The number of people claiming out-of-work benefits has soared in the north-east in the wake of the plummeting oil price, new research shows.
The Scottish Parliament Information Centre also found a fall in the number of house sales and planning applications, as well as decreases in business start-ups and hotel room occupancy.
Researchers focused on the economic impact of a 72% drop in the average price of a barrel of oil, from 106.77 US dollars (£76.50) in July 2014 to 30.70 US dollars (£22) in January this year.
They looked at the “claimant count” in Aberdeen and Aberdeenshire, which includes people claiming Jobseeker’s Allowance and those claiming Universal Credit who are out of work.
The latest figures for January show the claimant count level in Aberdeen increased by 69% over the year and 92% in Aberdeenshire.
Despite the increase, the rate for both areas remains below the Scottish average.
The research found the annual change in residential property sales in the north-east has been negative for the last 18 months, in contrast to Scotland as a whole where it has been positive for the last nine months.
The number of planning applications received by both councils in January 2016 was one fifth lower compared to the previous January.
Meanwhile, the hotel room occupancy rate in Aberdeen fell to 51.6%, marking the 15th consecutive month of year-on-year occupancy losses.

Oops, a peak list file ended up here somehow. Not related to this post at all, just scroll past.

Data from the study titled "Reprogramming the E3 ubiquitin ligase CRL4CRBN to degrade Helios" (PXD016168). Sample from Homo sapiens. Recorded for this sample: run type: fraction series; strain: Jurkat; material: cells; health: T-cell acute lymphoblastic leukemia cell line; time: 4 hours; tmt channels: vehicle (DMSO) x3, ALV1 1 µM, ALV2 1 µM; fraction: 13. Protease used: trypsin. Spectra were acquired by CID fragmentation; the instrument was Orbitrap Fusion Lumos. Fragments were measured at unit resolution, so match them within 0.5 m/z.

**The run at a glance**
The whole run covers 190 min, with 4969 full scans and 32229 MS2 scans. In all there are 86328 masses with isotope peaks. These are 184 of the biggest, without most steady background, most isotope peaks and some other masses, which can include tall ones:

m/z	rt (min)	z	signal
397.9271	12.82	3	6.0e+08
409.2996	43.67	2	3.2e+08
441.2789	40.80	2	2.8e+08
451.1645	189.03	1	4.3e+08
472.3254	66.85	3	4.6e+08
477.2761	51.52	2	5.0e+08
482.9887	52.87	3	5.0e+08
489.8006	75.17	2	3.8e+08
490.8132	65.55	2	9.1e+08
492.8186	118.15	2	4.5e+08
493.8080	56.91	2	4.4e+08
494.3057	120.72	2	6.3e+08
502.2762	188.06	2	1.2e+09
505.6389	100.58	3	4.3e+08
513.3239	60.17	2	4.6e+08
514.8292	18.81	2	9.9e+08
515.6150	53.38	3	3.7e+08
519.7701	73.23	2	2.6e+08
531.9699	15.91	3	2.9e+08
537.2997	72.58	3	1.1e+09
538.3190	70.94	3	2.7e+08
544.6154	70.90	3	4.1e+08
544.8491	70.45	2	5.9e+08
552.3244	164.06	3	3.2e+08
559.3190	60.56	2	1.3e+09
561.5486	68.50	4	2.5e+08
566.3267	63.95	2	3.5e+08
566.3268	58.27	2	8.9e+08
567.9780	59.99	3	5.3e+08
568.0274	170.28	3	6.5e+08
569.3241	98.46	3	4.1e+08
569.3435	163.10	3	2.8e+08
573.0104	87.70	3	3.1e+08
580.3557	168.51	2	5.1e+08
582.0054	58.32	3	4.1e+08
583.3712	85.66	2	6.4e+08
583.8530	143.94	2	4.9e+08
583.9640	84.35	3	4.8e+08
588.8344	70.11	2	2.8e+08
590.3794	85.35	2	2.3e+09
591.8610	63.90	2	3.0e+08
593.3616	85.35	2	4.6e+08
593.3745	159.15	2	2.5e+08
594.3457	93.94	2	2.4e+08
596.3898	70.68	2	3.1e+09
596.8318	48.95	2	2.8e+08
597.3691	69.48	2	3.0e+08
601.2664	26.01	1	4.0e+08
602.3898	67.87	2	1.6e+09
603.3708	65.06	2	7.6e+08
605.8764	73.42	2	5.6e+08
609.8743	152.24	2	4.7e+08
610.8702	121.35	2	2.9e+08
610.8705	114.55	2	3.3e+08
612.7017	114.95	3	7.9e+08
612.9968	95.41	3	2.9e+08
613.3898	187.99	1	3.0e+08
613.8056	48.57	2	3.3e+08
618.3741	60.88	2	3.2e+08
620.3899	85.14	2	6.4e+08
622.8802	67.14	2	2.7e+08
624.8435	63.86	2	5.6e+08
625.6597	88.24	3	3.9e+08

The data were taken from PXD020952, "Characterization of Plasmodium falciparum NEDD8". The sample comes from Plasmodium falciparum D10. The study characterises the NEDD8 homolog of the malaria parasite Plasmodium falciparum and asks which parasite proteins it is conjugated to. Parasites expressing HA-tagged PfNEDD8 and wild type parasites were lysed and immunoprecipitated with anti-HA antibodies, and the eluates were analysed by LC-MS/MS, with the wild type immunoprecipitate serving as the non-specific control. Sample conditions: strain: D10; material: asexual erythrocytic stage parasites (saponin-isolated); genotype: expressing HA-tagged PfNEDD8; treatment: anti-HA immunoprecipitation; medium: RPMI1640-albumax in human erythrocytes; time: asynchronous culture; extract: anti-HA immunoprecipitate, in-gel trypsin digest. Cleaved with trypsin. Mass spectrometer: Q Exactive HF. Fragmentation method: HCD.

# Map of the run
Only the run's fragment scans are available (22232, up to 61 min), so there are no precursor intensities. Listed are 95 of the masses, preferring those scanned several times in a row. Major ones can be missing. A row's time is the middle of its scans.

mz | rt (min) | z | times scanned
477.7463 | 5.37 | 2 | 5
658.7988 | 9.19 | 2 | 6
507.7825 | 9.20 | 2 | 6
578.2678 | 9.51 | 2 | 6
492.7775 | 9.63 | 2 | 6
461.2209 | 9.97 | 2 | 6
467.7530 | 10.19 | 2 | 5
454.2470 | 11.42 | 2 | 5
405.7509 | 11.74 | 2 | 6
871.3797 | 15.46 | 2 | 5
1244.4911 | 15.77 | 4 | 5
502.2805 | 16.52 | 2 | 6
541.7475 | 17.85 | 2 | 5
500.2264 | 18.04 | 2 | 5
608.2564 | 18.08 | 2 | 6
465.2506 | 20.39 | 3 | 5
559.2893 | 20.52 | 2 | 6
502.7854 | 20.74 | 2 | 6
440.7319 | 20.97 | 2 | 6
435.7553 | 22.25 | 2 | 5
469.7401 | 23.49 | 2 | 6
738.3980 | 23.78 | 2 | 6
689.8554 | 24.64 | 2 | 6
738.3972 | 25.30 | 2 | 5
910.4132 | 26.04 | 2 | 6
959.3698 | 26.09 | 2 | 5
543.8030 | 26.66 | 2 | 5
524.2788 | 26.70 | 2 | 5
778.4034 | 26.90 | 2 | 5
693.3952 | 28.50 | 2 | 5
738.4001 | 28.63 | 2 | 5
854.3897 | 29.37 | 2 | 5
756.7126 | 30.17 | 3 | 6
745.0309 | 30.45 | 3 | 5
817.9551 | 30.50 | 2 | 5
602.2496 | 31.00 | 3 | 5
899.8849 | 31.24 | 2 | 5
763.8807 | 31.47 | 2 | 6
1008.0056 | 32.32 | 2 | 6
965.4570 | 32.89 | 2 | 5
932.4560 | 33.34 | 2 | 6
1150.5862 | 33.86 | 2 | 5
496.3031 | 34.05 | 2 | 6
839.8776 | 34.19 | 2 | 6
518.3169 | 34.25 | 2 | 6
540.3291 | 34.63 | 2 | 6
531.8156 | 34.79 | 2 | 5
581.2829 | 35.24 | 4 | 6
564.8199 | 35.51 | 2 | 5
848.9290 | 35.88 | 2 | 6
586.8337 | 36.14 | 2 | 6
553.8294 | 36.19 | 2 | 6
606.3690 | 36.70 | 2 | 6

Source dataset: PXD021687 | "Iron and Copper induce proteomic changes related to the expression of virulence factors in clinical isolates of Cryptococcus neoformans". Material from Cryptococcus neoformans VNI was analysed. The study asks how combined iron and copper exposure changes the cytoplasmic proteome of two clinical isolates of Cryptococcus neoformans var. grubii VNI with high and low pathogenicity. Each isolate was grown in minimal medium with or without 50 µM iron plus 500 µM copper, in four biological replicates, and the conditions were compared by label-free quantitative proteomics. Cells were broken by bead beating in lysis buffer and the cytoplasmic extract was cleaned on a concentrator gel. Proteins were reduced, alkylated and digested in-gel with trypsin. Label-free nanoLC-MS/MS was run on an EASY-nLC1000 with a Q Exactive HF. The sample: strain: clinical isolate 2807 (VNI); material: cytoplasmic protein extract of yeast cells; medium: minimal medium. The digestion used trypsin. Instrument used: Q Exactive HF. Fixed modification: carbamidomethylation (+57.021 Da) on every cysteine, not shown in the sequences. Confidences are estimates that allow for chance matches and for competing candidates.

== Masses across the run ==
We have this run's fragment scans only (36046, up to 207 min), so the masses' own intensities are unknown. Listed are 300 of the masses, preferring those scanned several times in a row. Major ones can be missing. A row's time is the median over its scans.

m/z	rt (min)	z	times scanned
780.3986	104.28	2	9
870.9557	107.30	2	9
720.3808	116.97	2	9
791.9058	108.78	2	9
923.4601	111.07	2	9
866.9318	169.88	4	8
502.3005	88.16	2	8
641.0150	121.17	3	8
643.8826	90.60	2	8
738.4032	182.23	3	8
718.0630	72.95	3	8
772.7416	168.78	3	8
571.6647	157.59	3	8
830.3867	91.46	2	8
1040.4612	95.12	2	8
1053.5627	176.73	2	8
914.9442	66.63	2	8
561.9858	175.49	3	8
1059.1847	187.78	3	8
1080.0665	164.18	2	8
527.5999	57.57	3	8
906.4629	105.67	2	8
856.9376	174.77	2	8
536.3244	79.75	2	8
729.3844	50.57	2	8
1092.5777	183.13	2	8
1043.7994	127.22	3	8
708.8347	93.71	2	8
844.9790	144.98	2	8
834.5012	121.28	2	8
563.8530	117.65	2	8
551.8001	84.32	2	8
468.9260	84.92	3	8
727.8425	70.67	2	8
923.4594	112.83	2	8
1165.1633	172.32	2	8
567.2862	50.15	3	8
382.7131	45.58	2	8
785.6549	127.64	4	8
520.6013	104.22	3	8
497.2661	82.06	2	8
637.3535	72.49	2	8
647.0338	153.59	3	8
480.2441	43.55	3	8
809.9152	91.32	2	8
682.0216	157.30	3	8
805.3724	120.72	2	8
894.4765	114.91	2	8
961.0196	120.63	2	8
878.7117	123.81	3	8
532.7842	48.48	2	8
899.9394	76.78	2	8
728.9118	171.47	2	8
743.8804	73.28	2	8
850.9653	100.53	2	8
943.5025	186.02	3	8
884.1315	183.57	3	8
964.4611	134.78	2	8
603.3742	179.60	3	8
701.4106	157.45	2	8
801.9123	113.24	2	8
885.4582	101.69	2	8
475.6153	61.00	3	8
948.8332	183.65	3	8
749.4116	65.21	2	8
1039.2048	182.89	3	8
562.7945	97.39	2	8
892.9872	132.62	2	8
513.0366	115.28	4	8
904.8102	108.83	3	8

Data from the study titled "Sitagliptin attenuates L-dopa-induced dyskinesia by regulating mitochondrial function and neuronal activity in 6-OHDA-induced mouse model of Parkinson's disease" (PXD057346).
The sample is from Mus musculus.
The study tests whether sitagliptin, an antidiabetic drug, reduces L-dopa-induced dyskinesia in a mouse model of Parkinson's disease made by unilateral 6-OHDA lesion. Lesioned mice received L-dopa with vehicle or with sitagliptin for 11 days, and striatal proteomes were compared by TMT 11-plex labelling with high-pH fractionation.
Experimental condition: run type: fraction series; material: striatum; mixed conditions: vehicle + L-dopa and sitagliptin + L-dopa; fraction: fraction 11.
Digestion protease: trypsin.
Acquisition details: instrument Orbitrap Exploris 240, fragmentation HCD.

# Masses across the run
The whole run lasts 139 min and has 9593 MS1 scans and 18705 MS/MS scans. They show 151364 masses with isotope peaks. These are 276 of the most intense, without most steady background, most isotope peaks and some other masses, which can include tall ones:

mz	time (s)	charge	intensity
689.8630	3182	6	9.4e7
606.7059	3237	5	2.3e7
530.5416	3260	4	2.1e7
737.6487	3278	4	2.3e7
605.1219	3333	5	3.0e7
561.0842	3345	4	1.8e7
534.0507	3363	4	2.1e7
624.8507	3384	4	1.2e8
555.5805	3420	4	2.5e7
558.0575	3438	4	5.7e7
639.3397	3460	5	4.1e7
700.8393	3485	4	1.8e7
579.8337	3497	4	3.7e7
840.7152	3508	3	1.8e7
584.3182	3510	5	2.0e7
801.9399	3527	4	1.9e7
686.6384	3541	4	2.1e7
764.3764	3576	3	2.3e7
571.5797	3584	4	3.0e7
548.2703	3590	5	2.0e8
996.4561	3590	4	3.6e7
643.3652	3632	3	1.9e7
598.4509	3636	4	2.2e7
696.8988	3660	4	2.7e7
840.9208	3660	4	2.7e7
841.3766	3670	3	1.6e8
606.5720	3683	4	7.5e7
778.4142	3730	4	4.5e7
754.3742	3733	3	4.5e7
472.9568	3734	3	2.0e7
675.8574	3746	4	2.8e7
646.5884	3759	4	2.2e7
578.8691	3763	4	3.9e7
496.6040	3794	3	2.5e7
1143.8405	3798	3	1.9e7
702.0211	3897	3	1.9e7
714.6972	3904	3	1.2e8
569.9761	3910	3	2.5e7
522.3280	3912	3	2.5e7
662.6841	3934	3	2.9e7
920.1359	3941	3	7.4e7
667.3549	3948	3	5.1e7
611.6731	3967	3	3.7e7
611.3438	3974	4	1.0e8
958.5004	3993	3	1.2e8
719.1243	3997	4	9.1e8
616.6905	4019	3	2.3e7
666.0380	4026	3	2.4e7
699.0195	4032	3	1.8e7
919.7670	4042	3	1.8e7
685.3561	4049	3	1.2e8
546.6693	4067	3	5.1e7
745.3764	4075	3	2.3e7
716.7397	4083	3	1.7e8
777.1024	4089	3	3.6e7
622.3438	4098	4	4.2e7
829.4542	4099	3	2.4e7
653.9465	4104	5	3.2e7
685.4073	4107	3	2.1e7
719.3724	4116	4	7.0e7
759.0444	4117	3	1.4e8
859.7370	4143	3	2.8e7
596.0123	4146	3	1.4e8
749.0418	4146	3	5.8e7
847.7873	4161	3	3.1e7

Researchers also looked at figures from the Committee of Scottish Bankers on the number of new businesses setting up bank accounts.
The number of start-ups in Aberdeen fell by 12% between the third quarter of 2014 and the same period in 2015, while in Aberdeenshire there was a reduction of 8%.
The decrease compares to a Scotland-wide rise of 10% over the period.
Unite regional officer Tommy Campbell said: “It’s a snapshot of how intrinsic North Sea oil and gas is to Aberdeen because from business start-ups to hospitality and retail, every aspect of the north-east economy and labour market has been hammered by the oil price slump.
“Initiatives like ’city deals’ and retraining programmes for redundant workers are all welcome but unless there is a meaningful intervention from the UK Government to encourage investment in offshore exploration and production, then this will be a prolonged depression and we’ll be dealing with the fallout for generations to come.”
Scottish Labour leader Kezia Dugdale will tell members of Aberdeen and Grampian Chamber of Commerce at a meeting on Friday that plunging oil prices have had a “traumatic impact on the economy of the north-east of Scotland”, and will call on the Scottish and UK governments to act.